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A duel is about to begin between a man, a truck, and an open road. Where a simple battle of wits is now a matter of life and death.
Duel is a 1971 film directed by Steven Spielberg.
David Mann, milquetoast businessman, is driving across the Californian desert in his underpowered car when he passes a slow-moving semi-truck. Much to his surprise, the truck proceeds to pass him and slow down again. This repeats a number of times, and finally David pulls over into a gas station to get away from the truck.
Except that it stops with him. As the movie progresses, the truck continues to stalk David, getting more and more violent in its attacks, until David has no choice but to fight back.
This Made for TV Movie was the first full-length feature directed by Steven Spielberg. It was adapted from a short story by Richard Matheson. Shot in just two weeks, it turned out so well it was given a theatrical release in Europe.
Duel provides examples of: Edit
- Action Survivor: At no time does Mann decide to be a hero. He just wants to survive.
- Attempted Rape: What Mann's wife says almost happened to her at the party the night before.
- Batman Gambit: Mann's plan at the end is to get the truck on high ground where he can easily outrun him, which is dependent on the truck not killing him first as well as his radiator hose working properly.
- Blood From the Mouth: What happens to Mann when he hits his head after taking a sudden turn.
- Chase Scene: Pretty much what this movie's all about in a nutshell.
- Chekhov's Gun: The radiator hose.
- Foreshadowing: "You said there would be no problem getting home on time!"
- For the Evulz
- Made of Explodium: Both followed and averted. At the climax, Mann's car bursts into flames on impact, but the truck survives the fall into the canyon with no explosions or fire.
- Fridge Brilliance: David's car was given a nice splattering of gasoline on the hood when the gas attendant got sloppy with the hose. This is what caught on fire, not the car itself.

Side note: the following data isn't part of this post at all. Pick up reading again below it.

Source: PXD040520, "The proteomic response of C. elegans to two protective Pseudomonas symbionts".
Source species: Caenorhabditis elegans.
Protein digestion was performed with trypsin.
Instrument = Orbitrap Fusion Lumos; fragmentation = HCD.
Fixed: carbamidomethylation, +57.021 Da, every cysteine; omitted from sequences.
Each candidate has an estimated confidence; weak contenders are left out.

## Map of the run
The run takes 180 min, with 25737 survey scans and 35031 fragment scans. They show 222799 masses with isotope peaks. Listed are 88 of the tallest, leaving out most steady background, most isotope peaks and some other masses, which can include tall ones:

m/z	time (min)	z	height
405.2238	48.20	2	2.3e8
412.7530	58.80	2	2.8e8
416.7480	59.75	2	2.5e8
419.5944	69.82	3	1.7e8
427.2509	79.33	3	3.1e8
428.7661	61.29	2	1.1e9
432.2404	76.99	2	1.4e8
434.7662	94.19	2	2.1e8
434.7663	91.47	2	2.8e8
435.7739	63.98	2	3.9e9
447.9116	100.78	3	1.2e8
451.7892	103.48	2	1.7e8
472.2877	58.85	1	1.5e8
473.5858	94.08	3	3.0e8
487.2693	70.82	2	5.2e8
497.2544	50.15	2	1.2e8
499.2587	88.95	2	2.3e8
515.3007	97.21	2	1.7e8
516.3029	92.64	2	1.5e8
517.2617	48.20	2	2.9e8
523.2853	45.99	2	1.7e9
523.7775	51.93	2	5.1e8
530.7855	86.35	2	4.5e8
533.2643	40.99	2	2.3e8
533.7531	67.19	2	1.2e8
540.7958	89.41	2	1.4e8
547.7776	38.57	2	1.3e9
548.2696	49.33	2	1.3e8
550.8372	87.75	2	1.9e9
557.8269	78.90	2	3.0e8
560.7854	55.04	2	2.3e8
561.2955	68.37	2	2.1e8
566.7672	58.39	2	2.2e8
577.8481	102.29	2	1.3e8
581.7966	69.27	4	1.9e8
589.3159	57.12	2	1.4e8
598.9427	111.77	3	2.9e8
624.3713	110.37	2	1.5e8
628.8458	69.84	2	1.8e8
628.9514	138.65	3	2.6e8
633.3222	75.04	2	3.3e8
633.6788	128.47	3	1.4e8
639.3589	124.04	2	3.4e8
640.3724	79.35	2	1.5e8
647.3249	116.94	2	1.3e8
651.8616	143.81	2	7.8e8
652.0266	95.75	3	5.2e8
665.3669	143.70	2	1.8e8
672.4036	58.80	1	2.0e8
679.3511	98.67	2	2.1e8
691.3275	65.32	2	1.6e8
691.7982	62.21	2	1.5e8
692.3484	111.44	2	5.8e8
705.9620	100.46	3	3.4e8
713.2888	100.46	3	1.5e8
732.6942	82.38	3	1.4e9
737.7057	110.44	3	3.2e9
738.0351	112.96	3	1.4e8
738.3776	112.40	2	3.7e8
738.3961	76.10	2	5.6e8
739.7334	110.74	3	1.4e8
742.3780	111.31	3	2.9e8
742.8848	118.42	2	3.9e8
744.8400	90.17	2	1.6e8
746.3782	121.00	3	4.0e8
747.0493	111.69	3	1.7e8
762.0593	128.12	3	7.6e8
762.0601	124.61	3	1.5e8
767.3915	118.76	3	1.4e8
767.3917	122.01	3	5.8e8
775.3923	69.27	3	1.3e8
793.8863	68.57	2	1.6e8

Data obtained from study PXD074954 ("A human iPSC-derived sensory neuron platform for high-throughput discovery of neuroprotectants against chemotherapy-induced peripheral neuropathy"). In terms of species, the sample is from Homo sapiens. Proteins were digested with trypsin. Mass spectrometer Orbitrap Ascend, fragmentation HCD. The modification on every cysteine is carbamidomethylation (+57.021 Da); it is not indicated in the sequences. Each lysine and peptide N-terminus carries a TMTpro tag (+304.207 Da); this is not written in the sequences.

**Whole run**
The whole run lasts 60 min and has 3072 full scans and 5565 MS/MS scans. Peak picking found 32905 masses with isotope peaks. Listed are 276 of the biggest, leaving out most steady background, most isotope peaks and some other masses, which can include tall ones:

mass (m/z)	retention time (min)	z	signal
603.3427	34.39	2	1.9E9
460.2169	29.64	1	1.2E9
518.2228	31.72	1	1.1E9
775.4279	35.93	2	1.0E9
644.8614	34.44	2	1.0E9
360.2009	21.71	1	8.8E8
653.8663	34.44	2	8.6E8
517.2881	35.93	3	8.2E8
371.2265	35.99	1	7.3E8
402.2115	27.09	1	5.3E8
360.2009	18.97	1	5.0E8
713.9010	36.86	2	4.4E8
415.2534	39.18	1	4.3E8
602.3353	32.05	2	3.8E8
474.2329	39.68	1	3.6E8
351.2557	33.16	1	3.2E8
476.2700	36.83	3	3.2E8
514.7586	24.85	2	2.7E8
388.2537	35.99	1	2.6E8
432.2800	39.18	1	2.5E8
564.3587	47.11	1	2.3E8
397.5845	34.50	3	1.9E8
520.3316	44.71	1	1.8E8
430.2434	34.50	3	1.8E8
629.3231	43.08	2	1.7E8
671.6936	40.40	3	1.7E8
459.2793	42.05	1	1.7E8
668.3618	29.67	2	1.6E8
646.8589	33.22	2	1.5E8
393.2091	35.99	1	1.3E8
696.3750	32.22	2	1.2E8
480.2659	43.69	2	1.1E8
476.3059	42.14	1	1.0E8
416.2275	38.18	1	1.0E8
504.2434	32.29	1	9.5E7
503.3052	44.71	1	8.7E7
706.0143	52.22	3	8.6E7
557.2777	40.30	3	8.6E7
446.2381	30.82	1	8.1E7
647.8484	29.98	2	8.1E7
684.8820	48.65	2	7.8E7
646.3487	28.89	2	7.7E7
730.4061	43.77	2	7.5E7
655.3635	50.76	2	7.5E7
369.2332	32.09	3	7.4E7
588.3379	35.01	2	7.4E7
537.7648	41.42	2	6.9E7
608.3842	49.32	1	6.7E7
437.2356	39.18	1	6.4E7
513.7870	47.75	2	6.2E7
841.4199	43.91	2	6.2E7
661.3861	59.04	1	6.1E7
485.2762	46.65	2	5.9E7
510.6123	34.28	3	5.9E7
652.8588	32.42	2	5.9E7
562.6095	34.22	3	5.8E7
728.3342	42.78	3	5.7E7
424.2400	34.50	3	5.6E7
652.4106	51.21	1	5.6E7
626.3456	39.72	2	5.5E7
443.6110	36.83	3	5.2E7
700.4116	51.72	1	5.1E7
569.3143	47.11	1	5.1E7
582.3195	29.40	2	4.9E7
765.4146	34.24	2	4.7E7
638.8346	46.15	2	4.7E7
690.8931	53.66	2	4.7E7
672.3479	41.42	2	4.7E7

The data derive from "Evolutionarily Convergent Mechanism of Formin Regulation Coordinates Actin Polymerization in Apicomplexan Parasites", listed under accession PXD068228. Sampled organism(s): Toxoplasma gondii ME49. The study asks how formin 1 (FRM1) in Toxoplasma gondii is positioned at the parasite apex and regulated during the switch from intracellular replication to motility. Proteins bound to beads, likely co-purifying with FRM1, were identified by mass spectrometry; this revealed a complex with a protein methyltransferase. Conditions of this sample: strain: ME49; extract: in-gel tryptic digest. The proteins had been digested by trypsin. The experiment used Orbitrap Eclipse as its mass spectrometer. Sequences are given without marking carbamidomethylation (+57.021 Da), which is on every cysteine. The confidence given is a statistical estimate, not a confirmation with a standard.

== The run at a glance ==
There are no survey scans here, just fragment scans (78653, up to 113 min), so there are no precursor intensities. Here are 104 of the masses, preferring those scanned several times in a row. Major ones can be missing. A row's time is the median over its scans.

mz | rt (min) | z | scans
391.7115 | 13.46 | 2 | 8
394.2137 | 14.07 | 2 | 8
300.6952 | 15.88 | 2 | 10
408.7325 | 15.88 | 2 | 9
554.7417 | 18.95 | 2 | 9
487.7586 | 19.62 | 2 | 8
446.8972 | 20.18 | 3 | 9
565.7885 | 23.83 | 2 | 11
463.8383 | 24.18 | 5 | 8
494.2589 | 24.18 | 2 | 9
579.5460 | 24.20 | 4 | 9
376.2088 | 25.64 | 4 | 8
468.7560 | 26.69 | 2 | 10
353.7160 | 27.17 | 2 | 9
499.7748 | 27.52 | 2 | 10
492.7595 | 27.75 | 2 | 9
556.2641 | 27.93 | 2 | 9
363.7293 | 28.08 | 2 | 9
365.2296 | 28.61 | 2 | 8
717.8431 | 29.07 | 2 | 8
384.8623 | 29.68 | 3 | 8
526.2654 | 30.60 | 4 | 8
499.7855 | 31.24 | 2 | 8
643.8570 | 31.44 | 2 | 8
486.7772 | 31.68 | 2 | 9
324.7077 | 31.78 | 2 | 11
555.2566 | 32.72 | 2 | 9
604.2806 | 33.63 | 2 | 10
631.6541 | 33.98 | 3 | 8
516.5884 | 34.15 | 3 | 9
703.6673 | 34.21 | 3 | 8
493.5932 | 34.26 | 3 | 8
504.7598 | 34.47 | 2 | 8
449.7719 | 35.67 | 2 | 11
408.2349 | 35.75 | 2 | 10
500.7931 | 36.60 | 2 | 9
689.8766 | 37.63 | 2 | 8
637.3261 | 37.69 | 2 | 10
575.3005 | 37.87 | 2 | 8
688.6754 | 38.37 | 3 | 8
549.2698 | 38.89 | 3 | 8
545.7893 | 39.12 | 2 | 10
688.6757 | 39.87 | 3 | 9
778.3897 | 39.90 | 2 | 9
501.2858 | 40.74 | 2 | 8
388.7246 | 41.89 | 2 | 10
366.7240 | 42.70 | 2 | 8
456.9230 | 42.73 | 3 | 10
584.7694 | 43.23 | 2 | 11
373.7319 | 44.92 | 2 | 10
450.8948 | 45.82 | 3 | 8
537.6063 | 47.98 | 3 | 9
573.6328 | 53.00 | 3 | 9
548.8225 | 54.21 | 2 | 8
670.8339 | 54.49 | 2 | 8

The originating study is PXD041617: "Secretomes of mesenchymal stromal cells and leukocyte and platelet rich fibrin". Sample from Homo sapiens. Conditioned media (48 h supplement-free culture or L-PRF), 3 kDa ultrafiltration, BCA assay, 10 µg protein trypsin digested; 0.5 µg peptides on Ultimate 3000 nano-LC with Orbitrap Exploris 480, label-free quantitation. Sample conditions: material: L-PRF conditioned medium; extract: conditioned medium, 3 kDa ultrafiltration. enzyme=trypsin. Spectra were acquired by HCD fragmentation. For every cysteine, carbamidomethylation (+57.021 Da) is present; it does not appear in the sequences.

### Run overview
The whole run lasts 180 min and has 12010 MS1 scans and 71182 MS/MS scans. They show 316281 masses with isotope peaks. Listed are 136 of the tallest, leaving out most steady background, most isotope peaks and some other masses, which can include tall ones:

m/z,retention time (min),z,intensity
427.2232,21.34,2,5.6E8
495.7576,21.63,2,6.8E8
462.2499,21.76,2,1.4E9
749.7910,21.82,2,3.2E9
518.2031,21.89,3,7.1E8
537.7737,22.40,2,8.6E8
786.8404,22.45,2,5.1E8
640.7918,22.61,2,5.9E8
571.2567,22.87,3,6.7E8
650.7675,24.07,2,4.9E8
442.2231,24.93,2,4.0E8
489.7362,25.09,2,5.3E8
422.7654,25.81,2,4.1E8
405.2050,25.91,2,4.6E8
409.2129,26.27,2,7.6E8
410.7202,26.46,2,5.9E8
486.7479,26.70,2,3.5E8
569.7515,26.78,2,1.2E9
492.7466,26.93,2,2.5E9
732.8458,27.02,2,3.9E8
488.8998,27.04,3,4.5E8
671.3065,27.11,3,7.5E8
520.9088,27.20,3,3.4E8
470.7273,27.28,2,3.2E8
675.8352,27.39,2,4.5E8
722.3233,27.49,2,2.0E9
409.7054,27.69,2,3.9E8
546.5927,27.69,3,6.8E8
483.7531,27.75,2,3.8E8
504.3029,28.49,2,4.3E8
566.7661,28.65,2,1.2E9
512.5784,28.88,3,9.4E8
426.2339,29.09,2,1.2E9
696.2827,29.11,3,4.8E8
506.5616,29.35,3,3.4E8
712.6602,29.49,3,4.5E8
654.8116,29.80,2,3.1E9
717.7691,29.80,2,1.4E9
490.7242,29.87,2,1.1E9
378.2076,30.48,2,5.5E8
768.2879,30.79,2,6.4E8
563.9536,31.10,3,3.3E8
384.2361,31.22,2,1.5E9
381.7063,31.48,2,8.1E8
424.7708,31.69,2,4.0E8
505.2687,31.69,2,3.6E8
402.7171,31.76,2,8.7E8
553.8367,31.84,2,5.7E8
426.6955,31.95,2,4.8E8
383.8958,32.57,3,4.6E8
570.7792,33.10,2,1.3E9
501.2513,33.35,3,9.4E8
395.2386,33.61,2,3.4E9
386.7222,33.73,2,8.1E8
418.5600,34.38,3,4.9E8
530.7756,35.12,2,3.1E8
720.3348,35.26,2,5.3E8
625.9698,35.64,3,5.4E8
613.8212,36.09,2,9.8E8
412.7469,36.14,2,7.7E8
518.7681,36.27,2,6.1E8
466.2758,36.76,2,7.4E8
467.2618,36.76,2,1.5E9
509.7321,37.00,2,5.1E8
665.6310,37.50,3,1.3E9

- Meaningful Name: David is an ordinary Mann.
- In the short story, the trucker's name is given as "Keller." I.e., Man vs. Killer.
- Mighty Roar: Spielberg added one (taken from an old dinosaur flick) as the truck falls down the cliff. (it appears in Jaws as the shark's carcass sinks into the ocean)
- Nothing Is Scarier: The truck driver's status as being almost completely unseen definitely plays on this trope and contributes to the terrifying confusion as to exactly what the hell is with that truck.
- Oh Crap: Mann's reaction when he sees the truck in the tunnel. Also when his car begins breaking down.
- Pet the Dog: The truck driver gets a few moments of these to show that while he is a Complete Monster, he is not above helping out a few kids in need or giving a friendly honk to another driver.
- Phone Booth
- Railroad Tracks of Doom: Mann is nearly pushed into a moving train at a grade crossing by the truck.
- Real Life Writes the Plot: Writer Richard Matheson based the story on an account he had where a truck driver started tailgating him on his way home from a golfing match. (Interestingly, it happened on the day JFK was assassinated.)
- Reptiles Are Abhorrent: As if Mann wasn't having a bad enough day already, at one point he has to avoid snakes and spiders released from their cages by the truck as it tries run him over.
- Screw The Car I'm Outta Here
- Serial Killer: A careful examination of the truck reveals that the driver has done this before, several times.
- Spiritual Successor: Roadgames (1981) and (some say) Joy Ride (2001).
- The Faceless: The driver of the truck is never seen in full. The audience only ever sees the arm of the trucker in one scene, his snakeskin boots in another, and a brief shadowy glimpse at the end. Of course, this is to emphasize that the truck itself is the main enemy.
- The Glasses Come Off: Inverted; Mann puts on his glasses as he is getting ready to have his final showdown with the truck.
- Tired of Running: Mann at the end decides to face the truck driver and stop trying to escape him.
- Vehicular Assault
- Why Don't Ya Just Run Him Over: There are several times the truck driver could have killed Mann easily, but left him alone in order to give him a fair chance.